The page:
Further Developments in Discussions with the European Union under Article 50 of the Treaty on European Union - Motion to Take Note (Continued)

Part of the debate – in the House of Lords at 6:54 pm on 11th March 2019.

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Photo of Lord Shinkwin Lord Shinkwin Conservative 6:54 pm, 11th March 2019

My Lords, in just over a fortnight, government will become more accountable than it has been for more than 40 years for laws that affect the everyday lives of the British people. Parliament, including this House, will become more powerful in holding government to account, and the voters will know that, when they hire and fire a Government, policies will actually change. There can be no more hiding behind Brussels to justify inertia. There can be no more gold-plating of regulations which other EU member states ignore, to our disadvantage. There will be no more pumping billions of taxpayers’ money into a political project that actively undermines national democracies.

Noble Lords may already have heard that a ComRes poll at the weekend showed that 44% of the British public now favour leaving on WTO terms over this withdrawal agreement, representing a six-point increase since January. So the tide is turning, and yet, like King Canute, many are still in complete denial, determined to do anything they can to thwart the result of the people’s vote of 2016, as my noble friend Lord Howard of Lympne, who is in his place, said in his excellent speech.

The current situation reminds me of when a Labour MP described his party’s 1983 manifesto as the longest suicide note in history. But that was only 39 pages long; this deal runs to almost 600. No wonder some Labour MPs are supporting it. After all, what is there not to like for Labour when you know that the Conservative Party will be saddled with the blame, perhaps for a generation or perhaps even as indefinitely as the backstop? I fear that if my party pushes this deal as it stands through Parliament, we might as well write our own political obituary.

No one can accuse the Prime Minister of not bending over backwards to accommodate Brussels. She may have acted in good faith, but it has most definitely not reciprocated. So I say to my colleagues in the other place: if you believe in poverty of aspiration, and that the UK should reconcile itself to inexorable decline as a vassal state of the EU, please go ahead and vote for this deal; if you believe that the British people are so stupid that they will not realise we are surrendering £39 billion of their hard-earned money just for permission to start the real, interminable negotiations, please go ahead and vote for this deal; and if you believe that the 17.4 million people who voted to leave are somehow going to fall for the farcical claim that it honours the result of the people’s vote of 2016, please go ahead and vote for this deal. But if you have the slightest doubt about any of the above, and if you believe that the British people deserve better than to be fed this foul-tasting fudge, please vote against it, vote against taking no deal off the table, and vote against extending Article 50—which, as my noble friend Lord Caithness said, would lead to people taking to the streets.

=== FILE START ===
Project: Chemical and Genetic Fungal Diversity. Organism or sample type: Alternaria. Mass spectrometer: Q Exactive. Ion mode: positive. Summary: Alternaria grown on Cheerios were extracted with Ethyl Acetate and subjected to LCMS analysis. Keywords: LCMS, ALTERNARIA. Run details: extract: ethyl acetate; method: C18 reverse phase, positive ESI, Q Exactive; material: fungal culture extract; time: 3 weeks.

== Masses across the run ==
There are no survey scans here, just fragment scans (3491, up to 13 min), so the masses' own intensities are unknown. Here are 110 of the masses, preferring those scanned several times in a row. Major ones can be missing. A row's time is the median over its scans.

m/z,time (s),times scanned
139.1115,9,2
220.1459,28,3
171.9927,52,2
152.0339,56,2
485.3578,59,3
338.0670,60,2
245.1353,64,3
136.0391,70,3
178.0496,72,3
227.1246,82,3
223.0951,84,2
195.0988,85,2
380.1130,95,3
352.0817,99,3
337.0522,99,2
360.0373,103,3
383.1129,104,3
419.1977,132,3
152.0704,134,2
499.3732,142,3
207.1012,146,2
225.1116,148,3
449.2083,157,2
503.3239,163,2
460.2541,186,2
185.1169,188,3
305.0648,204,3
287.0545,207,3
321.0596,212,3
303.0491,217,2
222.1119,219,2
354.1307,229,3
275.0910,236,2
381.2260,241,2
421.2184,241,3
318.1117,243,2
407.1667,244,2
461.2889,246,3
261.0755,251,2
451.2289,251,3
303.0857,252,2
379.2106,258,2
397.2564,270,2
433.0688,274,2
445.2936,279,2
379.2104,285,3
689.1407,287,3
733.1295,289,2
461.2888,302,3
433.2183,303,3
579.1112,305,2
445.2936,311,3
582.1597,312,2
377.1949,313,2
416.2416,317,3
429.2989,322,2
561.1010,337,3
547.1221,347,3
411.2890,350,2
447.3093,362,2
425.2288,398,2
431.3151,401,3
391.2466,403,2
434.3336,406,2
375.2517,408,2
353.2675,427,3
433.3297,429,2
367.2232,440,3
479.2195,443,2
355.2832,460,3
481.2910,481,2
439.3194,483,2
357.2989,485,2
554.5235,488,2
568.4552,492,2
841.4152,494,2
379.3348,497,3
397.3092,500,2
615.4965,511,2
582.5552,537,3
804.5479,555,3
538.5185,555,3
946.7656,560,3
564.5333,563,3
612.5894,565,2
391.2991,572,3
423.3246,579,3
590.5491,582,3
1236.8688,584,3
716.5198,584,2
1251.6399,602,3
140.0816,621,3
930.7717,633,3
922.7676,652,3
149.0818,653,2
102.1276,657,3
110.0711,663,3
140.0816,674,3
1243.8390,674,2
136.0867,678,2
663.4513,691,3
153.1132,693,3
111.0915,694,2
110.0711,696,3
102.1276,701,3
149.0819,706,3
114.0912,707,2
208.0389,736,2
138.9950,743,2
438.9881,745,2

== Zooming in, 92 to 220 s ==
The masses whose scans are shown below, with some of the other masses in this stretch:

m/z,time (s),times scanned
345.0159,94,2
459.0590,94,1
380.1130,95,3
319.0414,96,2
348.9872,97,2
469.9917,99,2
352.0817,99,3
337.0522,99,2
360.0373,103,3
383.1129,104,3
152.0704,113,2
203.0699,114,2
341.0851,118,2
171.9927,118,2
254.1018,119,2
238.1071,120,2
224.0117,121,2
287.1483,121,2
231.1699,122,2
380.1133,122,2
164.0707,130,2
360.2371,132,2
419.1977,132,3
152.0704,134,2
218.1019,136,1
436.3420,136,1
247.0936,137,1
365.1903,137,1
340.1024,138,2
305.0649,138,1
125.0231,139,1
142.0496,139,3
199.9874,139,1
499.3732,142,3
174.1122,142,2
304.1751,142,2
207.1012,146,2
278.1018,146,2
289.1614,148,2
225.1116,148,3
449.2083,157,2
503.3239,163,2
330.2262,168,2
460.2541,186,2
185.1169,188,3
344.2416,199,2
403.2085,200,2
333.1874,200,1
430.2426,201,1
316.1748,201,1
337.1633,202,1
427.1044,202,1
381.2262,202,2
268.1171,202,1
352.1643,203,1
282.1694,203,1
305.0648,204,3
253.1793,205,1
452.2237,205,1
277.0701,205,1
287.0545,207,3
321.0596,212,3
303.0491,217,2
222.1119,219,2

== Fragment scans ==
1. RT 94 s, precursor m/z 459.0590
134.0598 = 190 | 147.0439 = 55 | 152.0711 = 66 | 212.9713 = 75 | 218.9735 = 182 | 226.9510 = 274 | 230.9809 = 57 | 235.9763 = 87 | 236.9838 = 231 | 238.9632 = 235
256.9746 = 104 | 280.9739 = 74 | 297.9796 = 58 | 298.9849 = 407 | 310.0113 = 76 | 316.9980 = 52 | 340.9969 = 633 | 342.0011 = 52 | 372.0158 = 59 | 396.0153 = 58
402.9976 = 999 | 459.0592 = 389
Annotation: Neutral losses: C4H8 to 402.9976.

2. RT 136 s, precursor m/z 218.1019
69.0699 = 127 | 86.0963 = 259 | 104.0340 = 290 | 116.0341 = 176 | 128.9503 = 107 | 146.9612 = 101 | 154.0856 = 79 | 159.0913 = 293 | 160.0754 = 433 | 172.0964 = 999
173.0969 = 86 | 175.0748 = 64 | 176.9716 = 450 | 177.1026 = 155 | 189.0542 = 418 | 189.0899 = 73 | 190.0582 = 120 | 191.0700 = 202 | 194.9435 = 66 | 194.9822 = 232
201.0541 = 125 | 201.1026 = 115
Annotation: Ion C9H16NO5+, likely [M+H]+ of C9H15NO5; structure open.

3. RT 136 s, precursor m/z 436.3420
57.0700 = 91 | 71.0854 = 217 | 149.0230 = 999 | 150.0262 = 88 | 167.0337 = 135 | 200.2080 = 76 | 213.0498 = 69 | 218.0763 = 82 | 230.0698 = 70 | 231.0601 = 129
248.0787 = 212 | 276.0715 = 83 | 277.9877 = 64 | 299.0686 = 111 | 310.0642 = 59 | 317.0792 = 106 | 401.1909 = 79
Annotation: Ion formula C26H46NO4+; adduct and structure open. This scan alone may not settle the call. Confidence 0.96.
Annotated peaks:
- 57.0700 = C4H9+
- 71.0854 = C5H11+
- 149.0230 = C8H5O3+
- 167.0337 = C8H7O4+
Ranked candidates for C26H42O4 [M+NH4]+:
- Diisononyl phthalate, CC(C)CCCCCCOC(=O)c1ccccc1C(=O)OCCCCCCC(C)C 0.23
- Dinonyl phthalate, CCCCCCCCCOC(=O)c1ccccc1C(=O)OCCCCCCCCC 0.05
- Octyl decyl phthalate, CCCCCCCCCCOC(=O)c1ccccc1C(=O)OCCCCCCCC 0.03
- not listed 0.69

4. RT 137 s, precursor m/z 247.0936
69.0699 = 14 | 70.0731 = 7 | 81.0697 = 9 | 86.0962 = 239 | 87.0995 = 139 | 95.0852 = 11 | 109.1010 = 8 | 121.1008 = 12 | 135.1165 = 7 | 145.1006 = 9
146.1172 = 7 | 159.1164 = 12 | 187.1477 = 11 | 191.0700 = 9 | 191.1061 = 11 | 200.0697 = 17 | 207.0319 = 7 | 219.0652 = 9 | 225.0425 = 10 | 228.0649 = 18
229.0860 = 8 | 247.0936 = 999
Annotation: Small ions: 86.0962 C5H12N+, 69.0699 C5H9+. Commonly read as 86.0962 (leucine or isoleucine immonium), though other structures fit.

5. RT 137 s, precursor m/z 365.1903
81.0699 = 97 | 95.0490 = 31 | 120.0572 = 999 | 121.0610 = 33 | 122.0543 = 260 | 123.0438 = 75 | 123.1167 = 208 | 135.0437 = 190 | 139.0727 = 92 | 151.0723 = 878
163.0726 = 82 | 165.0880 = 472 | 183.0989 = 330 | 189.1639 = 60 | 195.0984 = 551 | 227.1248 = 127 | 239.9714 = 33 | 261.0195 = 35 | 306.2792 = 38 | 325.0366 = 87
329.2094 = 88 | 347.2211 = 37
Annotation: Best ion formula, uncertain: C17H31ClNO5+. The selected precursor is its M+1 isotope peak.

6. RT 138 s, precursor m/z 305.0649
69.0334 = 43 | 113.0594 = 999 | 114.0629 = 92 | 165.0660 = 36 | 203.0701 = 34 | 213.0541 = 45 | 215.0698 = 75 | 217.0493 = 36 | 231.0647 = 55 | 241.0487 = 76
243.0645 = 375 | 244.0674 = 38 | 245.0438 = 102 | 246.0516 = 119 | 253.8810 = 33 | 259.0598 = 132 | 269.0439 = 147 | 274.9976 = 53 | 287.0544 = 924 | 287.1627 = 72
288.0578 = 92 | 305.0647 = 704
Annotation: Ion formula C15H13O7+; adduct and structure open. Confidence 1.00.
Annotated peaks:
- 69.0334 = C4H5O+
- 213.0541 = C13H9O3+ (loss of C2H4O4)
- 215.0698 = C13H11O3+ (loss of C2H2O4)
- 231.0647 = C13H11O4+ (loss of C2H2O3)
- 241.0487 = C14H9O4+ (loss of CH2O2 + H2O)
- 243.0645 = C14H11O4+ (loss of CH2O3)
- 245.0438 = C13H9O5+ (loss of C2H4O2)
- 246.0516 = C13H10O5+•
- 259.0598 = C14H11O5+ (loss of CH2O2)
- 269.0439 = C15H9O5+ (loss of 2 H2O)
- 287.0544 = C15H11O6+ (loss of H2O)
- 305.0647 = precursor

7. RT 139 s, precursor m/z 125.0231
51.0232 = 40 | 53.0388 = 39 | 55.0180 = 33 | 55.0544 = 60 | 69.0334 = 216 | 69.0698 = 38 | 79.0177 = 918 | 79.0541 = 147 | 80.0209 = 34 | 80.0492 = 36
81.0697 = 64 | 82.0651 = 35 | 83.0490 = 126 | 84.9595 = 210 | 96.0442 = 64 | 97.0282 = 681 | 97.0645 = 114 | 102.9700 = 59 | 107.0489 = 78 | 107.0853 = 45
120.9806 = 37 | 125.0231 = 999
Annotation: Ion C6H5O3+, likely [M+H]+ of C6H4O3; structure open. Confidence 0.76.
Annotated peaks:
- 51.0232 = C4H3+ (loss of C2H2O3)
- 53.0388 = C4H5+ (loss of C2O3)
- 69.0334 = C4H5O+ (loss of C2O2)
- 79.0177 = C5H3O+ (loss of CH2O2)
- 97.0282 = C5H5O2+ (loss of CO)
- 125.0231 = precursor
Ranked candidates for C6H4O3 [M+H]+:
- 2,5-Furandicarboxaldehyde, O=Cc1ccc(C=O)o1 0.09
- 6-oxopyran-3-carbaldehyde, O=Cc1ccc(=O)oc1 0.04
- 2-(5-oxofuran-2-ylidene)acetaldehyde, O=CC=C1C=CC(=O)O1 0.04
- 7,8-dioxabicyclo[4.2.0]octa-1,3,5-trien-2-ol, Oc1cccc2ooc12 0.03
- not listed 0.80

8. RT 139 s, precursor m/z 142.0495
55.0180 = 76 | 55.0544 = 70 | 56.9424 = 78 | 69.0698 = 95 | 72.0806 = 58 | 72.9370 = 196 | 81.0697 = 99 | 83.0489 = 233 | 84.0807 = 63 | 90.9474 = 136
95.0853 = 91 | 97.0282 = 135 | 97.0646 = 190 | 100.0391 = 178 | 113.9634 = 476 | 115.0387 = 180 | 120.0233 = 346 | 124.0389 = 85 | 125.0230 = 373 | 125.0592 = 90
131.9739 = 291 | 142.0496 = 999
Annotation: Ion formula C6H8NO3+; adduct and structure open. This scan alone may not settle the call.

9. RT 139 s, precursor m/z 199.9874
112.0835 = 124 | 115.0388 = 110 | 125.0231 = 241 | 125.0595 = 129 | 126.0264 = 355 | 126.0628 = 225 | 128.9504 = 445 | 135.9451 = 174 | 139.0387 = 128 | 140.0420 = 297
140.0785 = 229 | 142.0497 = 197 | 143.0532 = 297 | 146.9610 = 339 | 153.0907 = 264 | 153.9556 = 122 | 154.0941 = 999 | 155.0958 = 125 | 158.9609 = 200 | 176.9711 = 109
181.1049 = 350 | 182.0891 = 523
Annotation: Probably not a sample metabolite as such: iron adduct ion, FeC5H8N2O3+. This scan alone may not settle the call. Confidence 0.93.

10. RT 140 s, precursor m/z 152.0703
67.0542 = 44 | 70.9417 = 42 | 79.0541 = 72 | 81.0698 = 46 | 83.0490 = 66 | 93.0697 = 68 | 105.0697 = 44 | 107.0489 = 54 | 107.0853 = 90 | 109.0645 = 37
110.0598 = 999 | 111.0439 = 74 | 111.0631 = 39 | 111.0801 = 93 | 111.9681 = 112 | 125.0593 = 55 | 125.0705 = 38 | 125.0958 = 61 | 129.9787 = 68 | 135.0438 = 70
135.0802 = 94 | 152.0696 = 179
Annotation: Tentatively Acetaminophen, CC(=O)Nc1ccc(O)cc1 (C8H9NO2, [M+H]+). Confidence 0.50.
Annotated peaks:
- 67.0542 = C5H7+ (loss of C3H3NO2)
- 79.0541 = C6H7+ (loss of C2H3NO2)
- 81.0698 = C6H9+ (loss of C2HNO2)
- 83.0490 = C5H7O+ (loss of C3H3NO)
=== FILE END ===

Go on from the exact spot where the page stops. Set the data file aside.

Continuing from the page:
My noble friend Lord Cavendish mentioned fear; he was right to do so. The first disabled leader of the free world had something timeless to say about fear. His inaugural address on 4 March 1933 is famous for his assertion that,

“the only thing we have to fear is fear itself—nameless, unreasoning, unjustified terror which paralyses needed efforts to convert retreat into advance”.

But FDR’s concluding remarks are even more pertinent. He said:

“We do not distrust the future of essential democracy. The people … have not failed. In their need they have registered a mandate that they want direct, vigorous action”.

They have done so again. The people need us to respect the result of the referendum, honour our manifesto promises to leave the EU, the single market and the customs union on 29 March, and bring accountability home, with or without a deal. The future of our democracy depends on it.